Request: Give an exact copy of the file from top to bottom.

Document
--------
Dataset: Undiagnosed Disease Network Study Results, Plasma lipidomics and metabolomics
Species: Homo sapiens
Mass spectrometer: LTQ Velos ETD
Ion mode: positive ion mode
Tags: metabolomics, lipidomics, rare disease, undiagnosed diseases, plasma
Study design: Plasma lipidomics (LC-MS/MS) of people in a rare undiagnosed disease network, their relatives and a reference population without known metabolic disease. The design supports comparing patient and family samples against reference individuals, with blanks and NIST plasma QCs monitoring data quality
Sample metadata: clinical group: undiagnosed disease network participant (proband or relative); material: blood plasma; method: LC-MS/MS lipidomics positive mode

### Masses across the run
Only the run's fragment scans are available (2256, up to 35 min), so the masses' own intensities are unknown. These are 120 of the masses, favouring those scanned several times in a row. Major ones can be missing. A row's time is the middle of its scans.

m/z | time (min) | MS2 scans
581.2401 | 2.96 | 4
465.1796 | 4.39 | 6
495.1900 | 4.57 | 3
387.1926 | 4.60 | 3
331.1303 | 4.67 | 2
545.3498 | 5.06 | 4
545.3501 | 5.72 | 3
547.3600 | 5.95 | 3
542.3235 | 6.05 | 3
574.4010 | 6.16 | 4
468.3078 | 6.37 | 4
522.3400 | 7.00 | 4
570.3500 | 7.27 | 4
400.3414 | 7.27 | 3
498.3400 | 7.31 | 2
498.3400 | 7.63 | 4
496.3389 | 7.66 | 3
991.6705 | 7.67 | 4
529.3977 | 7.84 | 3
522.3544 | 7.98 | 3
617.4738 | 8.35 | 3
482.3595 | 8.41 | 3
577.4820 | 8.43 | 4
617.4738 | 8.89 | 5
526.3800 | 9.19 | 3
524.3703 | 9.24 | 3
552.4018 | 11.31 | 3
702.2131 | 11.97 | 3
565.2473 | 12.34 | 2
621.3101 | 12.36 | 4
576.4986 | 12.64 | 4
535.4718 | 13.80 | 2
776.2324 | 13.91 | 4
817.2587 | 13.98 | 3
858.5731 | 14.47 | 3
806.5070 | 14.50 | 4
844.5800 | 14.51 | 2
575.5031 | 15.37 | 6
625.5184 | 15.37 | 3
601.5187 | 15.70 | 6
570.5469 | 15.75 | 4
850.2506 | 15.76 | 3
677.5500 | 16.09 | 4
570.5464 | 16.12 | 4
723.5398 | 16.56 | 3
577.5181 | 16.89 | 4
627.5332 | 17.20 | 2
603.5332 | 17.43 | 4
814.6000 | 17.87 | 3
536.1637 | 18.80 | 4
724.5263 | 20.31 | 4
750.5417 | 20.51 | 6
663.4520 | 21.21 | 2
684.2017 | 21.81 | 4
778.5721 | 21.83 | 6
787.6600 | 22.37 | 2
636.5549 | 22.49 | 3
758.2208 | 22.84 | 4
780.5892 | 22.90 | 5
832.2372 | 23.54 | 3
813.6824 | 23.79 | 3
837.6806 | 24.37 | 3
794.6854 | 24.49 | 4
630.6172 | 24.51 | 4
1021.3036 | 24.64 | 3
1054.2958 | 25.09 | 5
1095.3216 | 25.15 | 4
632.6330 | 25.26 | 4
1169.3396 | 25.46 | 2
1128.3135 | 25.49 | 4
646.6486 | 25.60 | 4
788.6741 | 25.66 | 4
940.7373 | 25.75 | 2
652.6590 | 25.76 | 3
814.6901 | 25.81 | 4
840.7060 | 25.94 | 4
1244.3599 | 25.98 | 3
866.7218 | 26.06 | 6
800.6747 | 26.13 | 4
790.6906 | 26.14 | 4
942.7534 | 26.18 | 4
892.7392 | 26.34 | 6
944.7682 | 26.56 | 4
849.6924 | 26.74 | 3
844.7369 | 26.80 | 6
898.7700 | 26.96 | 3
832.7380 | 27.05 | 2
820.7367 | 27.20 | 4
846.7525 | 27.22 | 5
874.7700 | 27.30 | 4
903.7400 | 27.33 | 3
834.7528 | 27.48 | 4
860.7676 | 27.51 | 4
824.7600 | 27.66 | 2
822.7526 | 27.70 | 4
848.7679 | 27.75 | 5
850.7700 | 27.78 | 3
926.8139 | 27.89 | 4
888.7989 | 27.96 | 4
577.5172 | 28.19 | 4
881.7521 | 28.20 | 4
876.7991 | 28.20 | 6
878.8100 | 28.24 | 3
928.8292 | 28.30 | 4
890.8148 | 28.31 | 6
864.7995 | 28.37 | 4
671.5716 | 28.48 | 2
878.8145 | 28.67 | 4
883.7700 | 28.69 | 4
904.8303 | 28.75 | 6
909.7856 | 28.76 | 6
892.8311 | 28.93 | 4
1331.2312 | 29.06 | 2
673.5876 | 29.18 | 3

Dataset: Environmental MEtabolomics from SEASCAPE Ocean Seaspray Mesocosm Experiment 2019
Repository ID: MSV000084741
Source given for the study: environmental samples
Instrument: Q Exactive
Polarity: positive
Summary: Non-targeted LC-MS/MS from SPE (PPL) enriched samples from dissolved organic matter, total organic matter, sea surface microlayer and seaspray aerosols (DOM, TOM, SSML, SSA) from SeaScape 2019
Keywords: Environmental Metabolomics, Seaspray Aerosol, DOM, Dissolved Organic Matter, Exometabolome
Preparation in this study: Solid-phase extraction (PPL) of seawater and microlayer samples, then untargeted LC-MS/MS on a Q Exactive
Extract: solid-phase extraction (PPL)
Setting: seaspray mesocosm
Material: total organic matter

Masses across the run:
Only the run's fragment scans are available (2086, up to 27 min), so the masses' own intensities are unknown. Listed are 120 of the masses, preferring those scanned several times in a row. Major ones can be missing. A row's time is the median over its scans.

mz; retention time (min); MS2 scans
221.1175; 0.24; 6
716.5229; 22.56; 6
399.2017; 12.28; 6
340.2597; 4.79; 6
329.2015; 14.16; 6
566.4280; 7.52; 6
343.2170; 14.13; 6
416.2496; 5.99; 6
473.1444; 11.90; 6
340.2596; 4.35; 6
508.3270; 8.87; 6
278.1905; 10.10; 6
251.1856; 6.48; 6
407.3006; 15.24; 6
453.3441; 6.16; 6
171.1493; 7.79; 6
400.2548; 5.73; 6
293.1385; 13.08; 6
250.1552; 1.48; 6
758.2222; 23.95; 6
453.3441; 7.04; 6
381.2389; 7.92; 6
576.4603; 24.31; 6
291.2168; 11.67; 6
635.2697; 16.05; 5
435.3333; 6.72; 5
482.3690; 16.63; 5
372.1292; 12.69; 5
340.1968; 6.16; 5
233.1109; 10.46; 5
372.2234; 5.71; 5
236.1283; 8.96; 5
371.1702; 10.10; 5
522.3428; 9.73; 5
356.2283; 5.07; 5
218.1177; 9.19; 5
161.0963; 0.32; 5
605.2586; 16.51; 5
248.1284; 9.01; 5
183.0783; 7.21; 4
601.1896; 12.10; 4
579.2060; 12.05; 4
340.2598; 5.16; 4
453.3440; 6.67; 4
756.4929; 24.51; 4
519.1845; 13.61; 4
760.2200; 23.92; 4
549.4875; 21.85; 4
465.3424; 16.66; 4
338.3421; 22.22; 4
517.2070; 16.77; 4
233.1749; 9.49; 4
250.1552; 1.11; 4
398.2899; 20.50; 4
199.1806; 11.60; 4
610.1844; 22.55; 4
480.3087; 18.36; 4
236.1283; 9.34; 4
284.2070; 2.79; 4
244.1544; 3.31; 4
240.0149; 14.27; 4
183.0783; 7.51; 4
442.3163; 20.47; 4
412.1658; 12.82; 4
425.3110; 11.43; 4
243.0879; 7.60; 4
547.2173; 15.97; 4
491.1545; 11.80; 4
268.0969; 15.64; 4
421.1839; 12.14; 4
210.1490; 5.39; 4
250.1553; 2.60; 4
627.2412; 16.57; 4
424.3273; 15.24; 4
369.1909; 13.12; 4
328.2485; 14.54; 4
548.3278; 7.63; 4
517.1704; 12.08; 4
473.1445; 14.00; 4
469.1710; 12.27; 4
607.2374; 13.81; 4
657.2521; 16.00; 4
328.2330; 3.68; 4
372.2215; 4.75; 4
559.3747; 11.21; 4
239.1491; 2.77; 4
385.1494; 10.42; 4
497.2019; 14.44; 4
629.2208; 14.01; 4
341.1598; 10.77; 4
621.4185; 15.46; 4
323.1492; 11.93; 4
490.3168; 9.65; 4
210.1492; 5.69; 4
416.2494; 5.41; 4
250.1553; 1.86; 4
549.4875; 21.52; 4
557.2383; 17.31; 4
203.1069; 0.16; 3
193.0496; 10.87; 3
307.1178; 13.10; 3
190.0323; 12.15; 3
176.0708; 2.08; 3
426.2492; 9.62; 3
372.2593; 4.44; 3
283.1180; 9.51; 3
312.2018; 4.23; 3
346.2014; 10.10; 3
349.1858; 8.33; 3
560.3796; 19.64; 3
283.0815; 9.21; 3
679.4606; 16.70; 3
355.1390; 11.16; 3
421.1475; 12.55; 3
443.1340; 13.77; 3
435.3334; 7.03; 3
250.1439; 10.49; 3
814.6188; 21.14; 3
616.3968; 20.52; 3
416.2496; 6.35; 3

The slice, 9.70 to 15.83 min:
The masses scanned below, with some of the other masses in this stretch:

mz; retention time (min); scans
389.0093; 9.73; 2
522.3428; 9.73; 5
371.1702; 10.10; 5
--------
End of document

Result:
Dataset: Undiagnosed Disease Network Study Results, Plasma lipidomics and metabolomics
Species: Homo sapiens
Mass spectrometer: LTQ Velos ETD
Ion mode: positive ion mode
Tags: metabolomics, lipidomics, rare disease, undiagnosed diseases, plasma
Study design: Plasma lipidomics (LC-MS/MS) of people in a rare undiagnosed disease network, their relatives and a reference population without known metabolic disease. The design supports comparing patient and family samples against reference individuals, with blanks and NIST plasma QCs monitoring data quality
Sample metadata: clinical group: undiagnosed disease network participant (proband or relative); material: blood plasma; method: LC-MS/MS lipidomics positive mode

### Masses across the run
Only the run's fragment scans are available (2256, up to 35 min), so the masses' own intensities are unknown. These are 120 of the masses, favouring those scanned several times in a row. Major ones can be missing. A row's time is the middle of its scans.

m/z | time (min) | MS2 scans
581.2401 | 2.96 | 4
465.1796 | 4.39 | 6
495.1900 | 4.57 | 3
387.1926 | 4.60 | 3
331.1303 | 4.67 | 2
545.3498 | 5.06 | 4
545.3501 | 5.72 | 3
547.3600 | 5.95 | 3
542.3235 | 6.05 | 3
574.4010 | 6.16 | 4
468.3078 | 6.37 | 4
522.3400 | 7.00 | 4
570.3500 | 7.27 | 4
400.3414 | 7.27 | 3
498.3400 | 7.31 | 2
498.3400 | 7.63 | 4
496.3389 | 7.66 | 3
991.6705 | 7.67 | 4
529.3977 | 7.84 | 3
522.3544 | 7.98 | 3
617.4738 | 8.35 | 3
482.3595 | 8.41 | 3
577.4820 | 8.43 | 4
617.4738 | 8.89 | 5
526.3800 | 9.19 | 3
524.3703 | 9.24 | 3
552.4018 | 11.31 | 3
702.2131 | 11.97 | 3
565.2473 | 12.34 | 2
621.3101 | 12.36 | 4
576.4986 | 12.64 | 4
535.4718 | 13.80 | 2
776.2324 | 13.91 | 4
817.2587 | 13.98 | 3
858.5731 | 14.47 | 3
806.5070 | 14.50 | 4
844.5800 | 14.51 | 2
575.5031 | 15.37 | 6
625.5184 | 15.37 | 3
601.5187 | 15.70 | 6
570.5469 | 15.75 | 4
850.2506 | 15.76 | 3
677.5500 | 16.09 | 4
570.5464 | 16.12 | 4
723.5398 | 16.56 | 3
577.5181 | 16.89 | 4
627.5332 | 17.20 | 2
603.5332 | 17.43 | 4
814.6000 | 17.87 | 3
536.1637 | 18.80 | 4
724.5263 | 20.31 | 4
750.5417 | 20.51 | 6
663.4520 | 21.21 | 2
684.2017 | 21.81 | 4
778.5721 | 21.83 | 6
787.6600 | 22.37 | 2
636.5549 | 22.49 | 3
758.2208 | 22.84 | 4
780.5892 | 22.90 | 5
832.2372 | 23.54 | 3
813.6824 | 23.79 | 3
837.6806 | 24.37 | 3
794.6854 | 24.49 | 4
630.6172 | 24.51 | 4
1021.3036 | 24.64 | 3
1054.2958 | 25.09 | 5
1095.3216 | 25.15 | 4
632.6330 | 25.26 | 4
1169.3396 | 25.46 | 2
1128.3135 | 25.49 | 4
646.6486 | 25.60 | 4
788.6741 | 25.66 | 4
940.7373 | 25.75 | 2
652.6590 | 25.76 | 3
814.6901 | 25.81 | 4
840.7060 | 25.94 | 4
1244.3599 | 25.98 | 3
866.7218 | 26.06 | 6
800.6747 | 26.13 | 4
790.6906 | 26.14 | 4
942.7534 | 26.18 | 4
892.7392 | 26.34 | 6
944.7682 | 26.56 | 4
849.6924 | 26.74 | 3
844.7369 | 26.80 | 6
898.7700 | 26.96 | 3
832.7380 | 27.05 | 2
820.7367 | 27.20 | 4
846.7525 | 27.22 | 5
874.7700 | 27.30 | 4
903.7400 | 27.33 | 3
834.7528 | 27.48 | 4
860.7676 | 27.51 | 4
824.7600 | 27.66 | 2
822.7526 | 27.70 | 4
848.7679 | 27.75 | 5
850.7700 | 27.78 | 3
926.8139 | 27.89 | 4
888.7989 | 27.96 | 4
577.5172 | 28.19 | 4
881.7521 | 28.20 | 4
876.7991 | 28.20 | 6
878.8100 | 28.24 | 3
928.8292 | 28.30 | 4
890.8148 | 28.31 | 6
864.7995 | 28.37 | 4
671.5716 | 28.48 | 2
878.8145 | 28.67 | 4
883.7700 | 28.69 | 4
904.8303 | 28.75 | 6
909.7856 | 28.76 | 6
892.8311 | 28.93 | 4
1331.2312 | 29.06 | 2
673.5876 | 29.18 | 3

Dataset: Environmental MEtabolomics from SEASCAPE Ocean Seaspray Mesocosm Experiment 2019
Repository ID: MSV000084741
Source given for the study: environmental samples
Instrument: Q Exactive
Polarity: positive
Summary: Non-targeted LC-MS/MS from SPE (PPL) enriched samples from dissolved organic matter, total organic matter, sea surface microlayer and seaspray aerosols (DOM, TOM, SSML, SSA) from SeaScape 2019
Keywords: Environmental Metabolomics, Seaspray Aerosol, DOM, Dissolved Organic Matter, Exometabolome
Preparation in this study: Solid-phase extraction (PPL) of seawater and microlayer samples, then untargeted LC-MS/MS on a Q Exactive
Extract: solid-phase extraction (PPL)
Setting: seaspray mesocosm
Material: total organic matter

Masses across the run:
Only the run's fragment scans are available (2086, up to 27 min), so the masses' own intensities are unknown. Listed are 120 of the masses, preferring those scanned several times in a row. Major ones can be missing. A row's time is the median over its scans.

mz; retention time (min); MS2 scans
221.1175; 0.24; 6
716.5229; 22.56; 6
399.2017; 12.28; 6
340.2597; 4.79; 6
329.2015; 14.16; 6
566.4280; 7.52; 6
343.2170; 14.13; 6
416.2496; 5.99; 6
473.1444; 11.90; 6
340.2596; 4.35; 6
508.3270; 8.87; 6
278.1905; 10.10; 6
251.1856; 6.48; 6
407.3006; 15.24; 6
453.3441; 6.16; 6
171.1493; 7.79; 6
400.2548; 5.73; 6
293.1385; 13.08; 6
250.1552; 1.48; 6
758.2222; 23.95; 6
453.3441; 7.04; 6
381.2389; 7.92; 6
576.4603; 24.31; 6
291.2168; 11.67; 6
635.2697; 16.05; 5
435.3333; 6.72; 5
482.3690; 16.63; 5
372.1292; 12.69; 5
340.1968; 6.16; 5
233.1109; 10.46; 5
372.2234; 5.71; 5
236.1283; 8.96; 5
371.1702; 10.10; 5
522.3428; 9.73; 5
356.2283; 5.07; 5
218.1177; 9.19; 5
161.0963; 0.32; 5
605.2586; 16.51; 5
248.1284; 9.01; 5
183.0783; 7.21; 4
601.1896; 12.10; 4
579.2060; 12.05; 4
340.2598; 5.16; 4
453.3440; 6.67; 4
756.4929; 24.51; 4
519.1845; 13.61; 4
760.2200; 23.92; 4
549.4875; 21.85; 4
465.3424; 16.66; 4
338.3421; 22.22; 4
517.2070; 16.77; 4
233.1749; 9.49; 4
250.1552; 1.11; 4
398.2899; 20.50; 4
199.1806; 11.60; 4
610.1844; 22.55; 4
480.3087; 18.36; 4
236.1283; 9.34; 4
284.2070; 2.79; 4
244.1544; 3.31; 4
240.0149; 14.27; 4
183.0783; 7.51; 4
442.3163; 20.47; 4
412.1658; 12.82; 4
425.3110; 11.43; 4
243.0879; 7.60; 4
547.2173; 15.97; 4
491.1545; 11.80; 4
268.0969; 15.64; 4
421.1839; 12.14; 4
210.1490; 5.39; 4
250.1553; 2.60; 4
627.2412; 16.57; 4
424.3273; 15.24; 4
369.1909; 13.12; 4
328.2485; 14.54; 4
548.3278; 7.63; 4
517.1704; 12.08; 4
473.1445; 14.00; 4
469.1710; 12.27; 4
607.2374; 13.81; 4
657.2521; 16.00; 4
328.2330; 3.68; 4
372.2215; 4.75; 4
559.3747; 11.21; 4
239.1491; 2.77; 4
385.1494; 10.42; 4
497.2019; 14.44; 4
629.2208; 14.01; 4
341.1598; 10.77; 4
621.4185; 15.46; 4
323.1492; 11.93; 4
490.3168; 9.65; 4
210.1492; 5.69; 4
416.2494; 5.41; 4
250.1553; 1.86; 4
549.4875; 21.52; 4
557.2383; 17.31; 4
203.1069; 0.16; 3
193.0496; 10.87; 3
307.1178; 13.10; 3
190.0323; 12.15; 3
176.0708; 2.08; 3
426.2492; 9.62; 3
372.2593; 4.44; 3
283.1180; 9.51; 3
312.2018; 4.23; 3
346.2014; 10.10; 3
349.1858; 8.33; 3
560.3796; 19.64; 3
283.0815; 9.21; 3
679.4606; 16.70; 3
355.1390; 11.16; 3
421.1475; 12.55; 3
443.1340; 13.77; 3
435.3334; 7.03; 3
250.1439; 10.49; 3
814.6188; 21.14; 3
616.3968; 20.52; 3
416.2496; 6.35; 3

The slice, 9.70 to 15.83 min:
The masses scanned below, with some of the other masses in this stretch:

mz; retention time (min); scans
389.0093; 9.73; 2
522.3428; 9.73; 5
371.1702; 10.10; 5